public class DealDetailModel { 
  @InjectExtra String dealId;
  @InjectExtra @Nullable Boolean shouldShowMap;
}

Instead of calling Dart.inject, you first specify your model, and Dart will look for the fields there:


public class DealDetailActivity extends Activity {
  @Override
  public void onCreate(Bundle savedInstanceState) {
    super.onCreate(savedInstanceState);
    Dart.inject(detailModelInstance, this);
    ... 
  }

You will not have to write any code, as it is generated at compile time.

Dart: Set Up

To set it up, use Gradle:


compile ‘com.f2prateek.dart:dart:2.0.1
provided ‘com.f2prateek.dart:dart-processor:2.0.1

The first one is a compile dependency, containing all the different type dependencies you will need, e.g. to call Dart.inject. The other one is provided is the processor that is used at compile time to generate all the code that will be used at runtime.

(Check the slides if you still use Maven).

Henson: Creating Intents

Henson came with Dart 2.0. Dart originally was able to consume intents.

First, I want to show how I usually create intents, and to let you know why we think that they are wrong.


public class CentralIntentFactory {
  public Intent newDealDetailActivityIntent(Context context,
                                        String dealId) {  
  return new Intent(context, DealDetailActivity.class)
             .putExtra(EXTRA_DEAL_ID, dealId);   
  } 

  public Intent newDealDetailActivityIntent(Context context,   
                                        String dealId,  
                                        boolean showMap) {  
  return new Intent(context, DealDetailActivity.class) 
             .putExtra(EXTRA_DEAL_ID, dealId)  
             .putExtra(EXTRA_SHOW_MAP, showMap);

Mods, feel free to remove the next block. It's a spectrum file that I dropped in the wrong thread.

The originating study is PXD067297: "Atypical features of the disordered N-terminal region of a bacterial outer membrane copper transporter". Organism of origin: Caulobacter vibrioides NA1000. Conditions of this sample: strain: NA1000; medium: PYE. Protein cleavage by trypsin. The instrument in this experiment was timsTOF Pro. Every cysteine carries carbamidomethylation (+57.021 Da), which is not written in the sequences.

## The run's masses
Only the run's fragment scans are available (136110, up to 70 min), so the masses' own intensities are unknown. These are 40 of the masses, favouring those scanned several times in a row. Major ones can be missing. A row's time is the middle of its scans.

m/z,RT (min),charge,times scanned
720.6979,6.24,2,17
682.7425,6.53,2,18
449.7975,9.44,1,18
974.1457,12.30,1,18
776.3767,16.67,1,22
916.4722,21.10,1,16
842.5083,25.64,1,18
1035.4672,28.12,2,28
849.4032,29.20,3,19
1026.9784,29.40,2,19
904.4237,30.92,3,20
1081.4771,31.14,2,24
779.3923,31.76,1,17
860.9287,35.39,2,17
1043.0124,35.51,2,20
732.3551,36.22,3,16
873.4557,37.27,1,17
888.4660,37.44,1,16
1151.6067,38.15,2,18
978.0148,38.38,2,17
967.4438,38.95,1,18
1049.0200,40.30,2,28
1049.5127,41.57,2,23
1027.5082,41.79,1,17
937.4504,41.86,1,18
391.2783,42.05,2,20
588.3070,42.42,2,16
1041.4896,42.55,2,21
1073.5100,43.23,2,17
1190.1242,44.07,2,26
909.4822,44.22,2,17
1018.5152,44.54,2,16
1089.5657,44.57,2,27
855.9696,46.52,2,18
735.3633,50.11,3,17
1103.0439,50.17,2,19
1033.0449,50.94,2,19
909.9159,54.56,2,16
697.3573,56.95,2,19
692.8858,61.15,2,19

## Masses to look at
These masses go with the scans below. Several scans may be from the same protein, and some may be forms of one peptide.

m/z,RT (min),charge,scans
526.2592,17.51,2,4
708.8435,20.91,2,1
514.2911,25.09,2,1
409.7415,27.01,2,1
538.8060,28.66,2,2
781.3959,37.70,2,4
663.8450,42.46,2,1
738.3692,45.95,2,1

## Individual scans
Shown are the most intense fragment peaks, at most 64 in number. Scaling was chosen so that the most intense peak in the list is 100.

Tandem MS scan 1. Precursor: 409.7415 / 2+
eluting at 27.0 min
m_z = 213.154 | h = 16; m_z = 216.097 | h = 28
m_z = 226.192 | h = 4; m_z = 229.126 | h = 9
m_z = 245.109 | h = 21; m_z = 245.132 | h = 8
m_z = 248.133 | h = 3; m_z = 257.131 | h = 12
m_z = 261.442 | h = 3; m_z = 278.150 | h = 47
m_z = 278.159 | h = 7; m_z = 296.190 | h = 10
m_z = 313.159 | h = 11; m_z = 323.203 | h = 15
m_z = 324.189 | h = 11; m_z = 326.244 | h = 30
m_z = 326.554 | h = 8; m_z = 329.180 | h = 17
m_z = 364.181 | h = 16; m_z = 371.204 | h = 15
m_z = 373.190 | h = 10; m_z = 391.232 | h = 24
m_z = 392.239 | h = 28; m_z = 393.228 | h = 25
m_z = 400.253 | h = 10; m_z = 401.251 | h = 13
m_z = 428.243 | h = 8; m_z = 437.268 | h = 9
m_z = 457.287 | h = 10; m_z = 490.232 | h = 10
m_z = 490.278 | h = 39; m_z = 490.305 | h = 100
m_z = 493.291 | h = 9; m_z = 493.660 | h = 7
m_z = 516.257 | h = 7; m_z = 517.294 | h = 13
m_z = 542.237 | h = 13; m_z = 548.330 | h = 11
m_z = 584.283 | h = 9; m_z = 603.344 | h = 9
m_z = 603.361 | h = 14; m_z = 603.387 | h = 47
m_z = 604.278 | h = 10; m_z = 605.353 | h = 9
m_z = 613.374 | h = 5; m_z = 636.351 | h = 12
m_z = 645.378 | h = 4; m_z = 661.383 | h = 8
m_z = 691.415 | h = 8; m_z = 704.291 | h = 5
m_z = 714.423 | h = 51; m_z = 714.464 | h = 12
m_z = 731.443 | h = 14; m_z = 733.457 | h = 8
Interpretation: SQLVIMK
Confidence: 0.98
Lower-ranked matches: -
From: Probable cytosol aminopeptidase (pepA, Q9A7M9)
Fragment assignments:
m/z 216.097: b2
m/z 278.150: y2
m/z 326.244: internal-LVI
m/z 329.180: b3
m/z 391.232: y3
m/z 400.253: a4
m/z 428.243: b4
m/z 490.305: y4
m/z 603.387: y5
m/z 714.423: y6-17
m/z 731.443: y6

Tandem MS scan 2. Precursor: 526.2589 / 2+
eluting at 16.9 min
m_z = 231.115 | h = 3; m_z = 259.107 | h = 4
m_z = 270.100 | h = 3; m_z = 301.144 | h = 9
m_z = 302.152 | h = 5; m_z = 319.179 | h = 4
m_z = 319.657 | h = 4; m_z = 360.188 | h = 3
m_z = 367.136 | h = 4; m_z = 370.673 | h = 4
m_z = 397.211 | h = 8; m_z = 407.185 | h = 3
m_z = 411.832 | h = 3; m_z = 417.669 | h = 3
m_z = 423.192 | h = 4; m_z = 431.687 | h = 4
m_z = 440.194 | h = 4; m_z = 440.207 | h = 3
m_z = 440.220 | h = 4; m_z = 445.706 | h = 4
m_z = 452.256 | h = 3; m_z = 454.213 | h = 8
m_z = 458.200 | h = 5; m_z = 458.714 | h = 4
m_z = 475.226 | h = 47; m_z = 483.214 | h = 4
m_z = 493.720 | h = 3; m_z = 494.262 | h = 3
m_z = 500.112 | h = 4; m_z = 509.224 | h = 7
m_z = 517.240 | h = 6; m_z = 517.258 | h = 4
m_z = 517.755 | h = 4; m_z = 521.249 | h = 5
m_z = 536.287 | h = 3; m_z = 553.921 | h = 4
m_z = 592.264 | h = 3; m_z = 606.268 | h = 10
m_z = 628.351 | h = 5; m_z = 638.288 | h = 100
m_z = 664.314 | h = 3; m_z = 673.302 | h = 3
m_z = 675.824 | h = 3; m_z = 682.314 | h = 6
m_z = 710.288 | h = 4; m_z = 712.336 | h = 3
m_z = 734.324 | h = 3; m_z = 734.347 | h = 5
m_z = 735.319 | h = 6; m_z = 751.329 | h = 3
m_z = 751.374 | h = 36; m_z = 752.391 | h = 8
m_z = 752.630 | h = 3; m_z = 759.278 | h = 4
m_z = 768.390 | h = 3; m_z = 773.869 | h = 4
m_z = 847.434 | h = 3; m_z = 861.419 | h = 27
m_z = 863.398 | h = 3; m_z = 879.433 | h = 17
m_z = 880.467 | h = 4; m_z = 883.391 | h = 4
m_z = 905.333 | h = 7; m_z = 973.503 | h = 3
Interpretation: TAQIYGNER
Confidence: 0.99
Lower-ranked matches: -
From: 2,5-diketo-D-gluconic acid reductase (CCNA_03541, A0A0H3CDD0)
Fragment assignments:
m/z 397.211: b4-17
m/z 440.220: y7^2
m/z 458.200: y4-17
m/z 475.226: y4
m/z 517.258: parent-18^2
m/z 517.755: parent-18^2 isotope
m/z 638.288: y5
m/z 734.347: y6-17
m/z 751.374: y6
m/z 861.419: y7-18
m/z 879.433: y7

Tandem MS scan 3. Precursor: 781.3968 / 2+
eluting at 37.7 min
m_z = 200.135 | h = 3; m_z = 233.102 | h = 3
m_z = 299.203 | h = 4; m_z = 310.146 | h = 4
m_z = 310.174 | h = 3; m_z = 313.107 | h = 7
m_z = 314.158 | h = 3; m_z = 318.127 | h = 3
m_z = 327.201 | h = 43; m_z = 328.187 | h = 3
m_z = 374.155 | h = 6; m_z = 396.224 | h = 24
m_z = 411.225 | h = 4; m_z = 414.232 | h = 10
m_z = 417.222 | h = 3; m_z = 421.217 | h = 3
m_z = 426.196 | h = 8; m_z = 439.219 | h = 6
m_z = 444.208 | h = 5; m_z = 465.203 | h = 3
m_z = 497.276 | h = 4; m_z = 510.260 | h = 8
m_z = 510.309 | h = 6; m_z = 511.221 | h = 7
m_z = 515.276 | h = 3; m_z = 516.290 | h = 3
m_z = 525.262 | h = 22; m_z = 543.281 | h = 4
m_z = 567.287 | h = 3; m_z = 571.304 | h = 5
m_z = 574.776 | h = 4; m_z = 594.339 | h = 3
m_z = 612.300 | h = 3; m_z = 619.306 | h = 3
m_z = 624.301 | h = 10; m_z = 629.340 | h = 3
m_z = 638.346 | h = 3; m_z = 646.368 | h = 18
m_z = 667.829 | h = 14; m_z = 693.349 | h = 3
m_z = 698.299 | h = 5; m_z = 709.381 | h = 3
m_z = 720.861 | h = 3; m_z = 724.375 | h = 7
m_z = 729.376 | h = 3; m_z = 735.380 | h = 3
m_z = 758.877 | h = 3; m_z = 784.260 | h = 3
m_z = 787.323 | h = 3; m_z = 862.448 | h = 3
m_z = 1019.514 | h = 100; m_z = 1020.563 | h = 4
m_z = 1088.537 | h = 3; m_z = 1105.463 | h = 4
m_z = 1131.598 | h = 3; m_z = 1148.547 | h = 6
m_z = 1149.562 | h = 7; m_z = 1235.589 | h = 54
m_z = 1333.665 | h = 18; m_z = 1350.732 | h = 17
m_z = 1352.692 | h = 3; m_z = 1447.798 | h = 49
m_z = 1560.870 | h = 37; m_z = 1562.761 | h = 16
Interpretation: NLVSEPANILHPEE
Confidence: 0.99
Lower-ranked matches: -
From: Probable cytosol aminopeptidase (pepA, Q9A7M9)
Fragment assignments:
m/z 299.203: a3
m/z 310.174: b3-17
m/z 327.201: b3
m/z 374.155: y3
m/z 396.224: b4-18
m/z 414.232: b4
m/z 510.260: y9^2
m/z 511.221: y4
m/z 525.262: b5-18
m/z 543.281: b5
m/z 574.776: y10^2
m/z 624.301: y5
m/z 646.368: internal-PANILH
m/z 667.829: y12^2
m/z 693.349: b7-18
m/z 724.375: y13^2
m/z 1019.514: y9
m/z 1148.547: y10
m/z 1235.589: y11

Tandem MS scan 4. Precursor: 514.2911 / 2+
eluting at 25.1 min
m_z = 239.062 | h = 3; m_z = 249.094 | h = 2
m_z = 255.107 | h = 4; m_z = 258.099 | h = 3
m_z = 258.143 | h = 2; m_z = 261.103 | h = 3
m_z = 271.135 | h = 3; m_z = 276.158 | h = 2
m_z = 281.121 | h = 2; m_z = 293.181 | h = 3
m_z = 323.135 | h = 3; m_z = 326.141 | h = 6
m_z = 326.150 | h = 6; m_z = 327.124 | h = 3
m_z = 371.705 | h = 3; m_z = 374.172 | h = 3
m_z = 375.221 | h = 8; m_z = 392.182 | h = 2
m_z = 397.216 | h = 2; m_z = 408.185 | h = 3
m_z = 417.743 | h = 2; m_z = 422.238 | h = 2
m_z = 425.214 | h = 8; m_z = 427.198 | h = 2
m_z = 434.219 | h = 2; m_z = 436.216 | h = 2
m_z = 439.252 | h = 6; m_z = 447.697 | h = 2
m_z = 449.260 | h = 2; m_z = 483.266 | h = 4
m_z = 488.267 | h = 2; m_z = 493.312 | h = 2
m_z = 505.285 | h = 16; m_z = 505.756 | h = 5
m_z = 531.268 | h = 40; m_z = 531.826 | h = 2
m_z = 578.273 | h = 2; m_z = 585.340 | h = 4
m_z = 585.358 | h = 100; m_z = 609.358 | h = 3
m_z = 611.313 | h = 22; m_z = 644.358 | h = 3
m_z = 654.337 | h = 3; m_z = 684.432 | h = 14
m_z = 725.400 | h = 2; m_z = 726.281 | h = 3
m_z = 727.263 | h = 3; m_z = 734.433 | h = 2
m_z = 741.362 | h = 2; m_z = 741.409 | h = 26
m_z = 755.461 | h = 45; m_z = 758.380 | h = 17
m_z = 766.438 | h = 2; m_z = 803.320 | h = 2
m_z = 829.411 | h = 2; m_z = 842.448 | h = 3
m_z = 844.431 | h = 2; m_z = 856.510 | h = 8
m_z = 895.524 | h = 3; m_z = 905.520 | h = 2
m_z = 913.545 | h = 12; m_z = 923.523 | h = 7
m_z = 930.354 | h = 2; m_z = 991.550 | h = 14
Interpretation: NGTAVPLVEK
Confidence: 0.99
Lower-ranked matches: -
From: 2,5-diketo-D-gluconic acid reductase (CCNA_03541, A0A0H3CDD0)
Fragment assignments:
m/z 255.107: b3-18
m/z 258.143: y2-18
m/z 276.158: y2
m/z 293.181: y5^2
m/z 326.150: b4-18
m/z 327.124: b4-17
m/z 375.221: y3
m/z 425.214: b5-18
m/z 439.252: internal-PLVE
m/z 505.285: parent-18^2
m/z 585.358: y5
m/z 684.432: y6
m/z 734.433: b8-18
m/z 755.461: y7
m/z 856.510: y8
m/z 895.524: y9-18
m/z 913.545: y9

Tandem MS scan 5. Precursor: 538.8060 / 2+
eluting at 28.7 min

} 
  ...  
}

The first approach is to use a CentralIntentFactory, which is a large class with multiple methods to create the intents to navigate throughout your app.

There are issues with this approach. Suppose you have five Activities, with three methods for each, you will have 15 methods that are calling one another.

First, the CentralIntentFactory is not following Meyer’s Open/Closed Principle, so the class is always open. The class first has many responsibilities, and you will always be modifying the class.

Also, here we have just one Activity, but we have two similar methods. It’s better to avoid this approach.

What about using factory methods inside my Activities like below?


public class DealDetailActivity extends Activity {
  ...
  public static Intent getIntent(Context context, 
                                 String dealId) {
                                
    return new Intent(context, DealDetailActivity.class)
               .putExtra(EXTRA_DEAL_ID, dealId);
  }
  
  public static Intent getIntent(Context context, 
                                 String dealId,
                                 boolean showMap) {
                                 
    return new Intent(context, DealDetailActivity.class)
               .putExtra(EXTRA_DEAL_ID, itemId)
               .putExtra(EXTRA_SHOW_MAP, showMap);
  }
  ...
}

You no longer have a big class, and you are not violating the Open/Closed Principle, but you are still writing a lot of boilerplate code.

Henson: Intent Builders

With Henson, you can create intents without writing any code using intent builders.


public class DealDetailActivity$$IntentBuilder {  
  private Intent intent; 
  private Bundler bundler = Bundler.create(); 

  public DealDetailActivity$$IntentBuilder(Context context) {  
    intent = new Intent(context, DealDetailActivity.class);
  } 
 
  public DealDetailActivity$$IntentBuilder dealId(String dealId) { 
    bundler.put("dealId", dealId); 
    return this;  
  } 
   
  public DealDetailActivity$$IntentBuilder shouldShowMap(Boolean shouldShowMap) { 
    bundler.put(shouldShowMap", shouldShowMap); 
    return this;  
  } 
 
  public Intent build() { 
    intent.putExtras(bundler.get()); 
    return intent;  
  }
}

Here, is a constructor where we provide the context. We create intent, and with different methods, we can add the different input before building it.

Henson: Fluent API

You do not need to call intent builders yourself. With Dart, you can use the Henson class.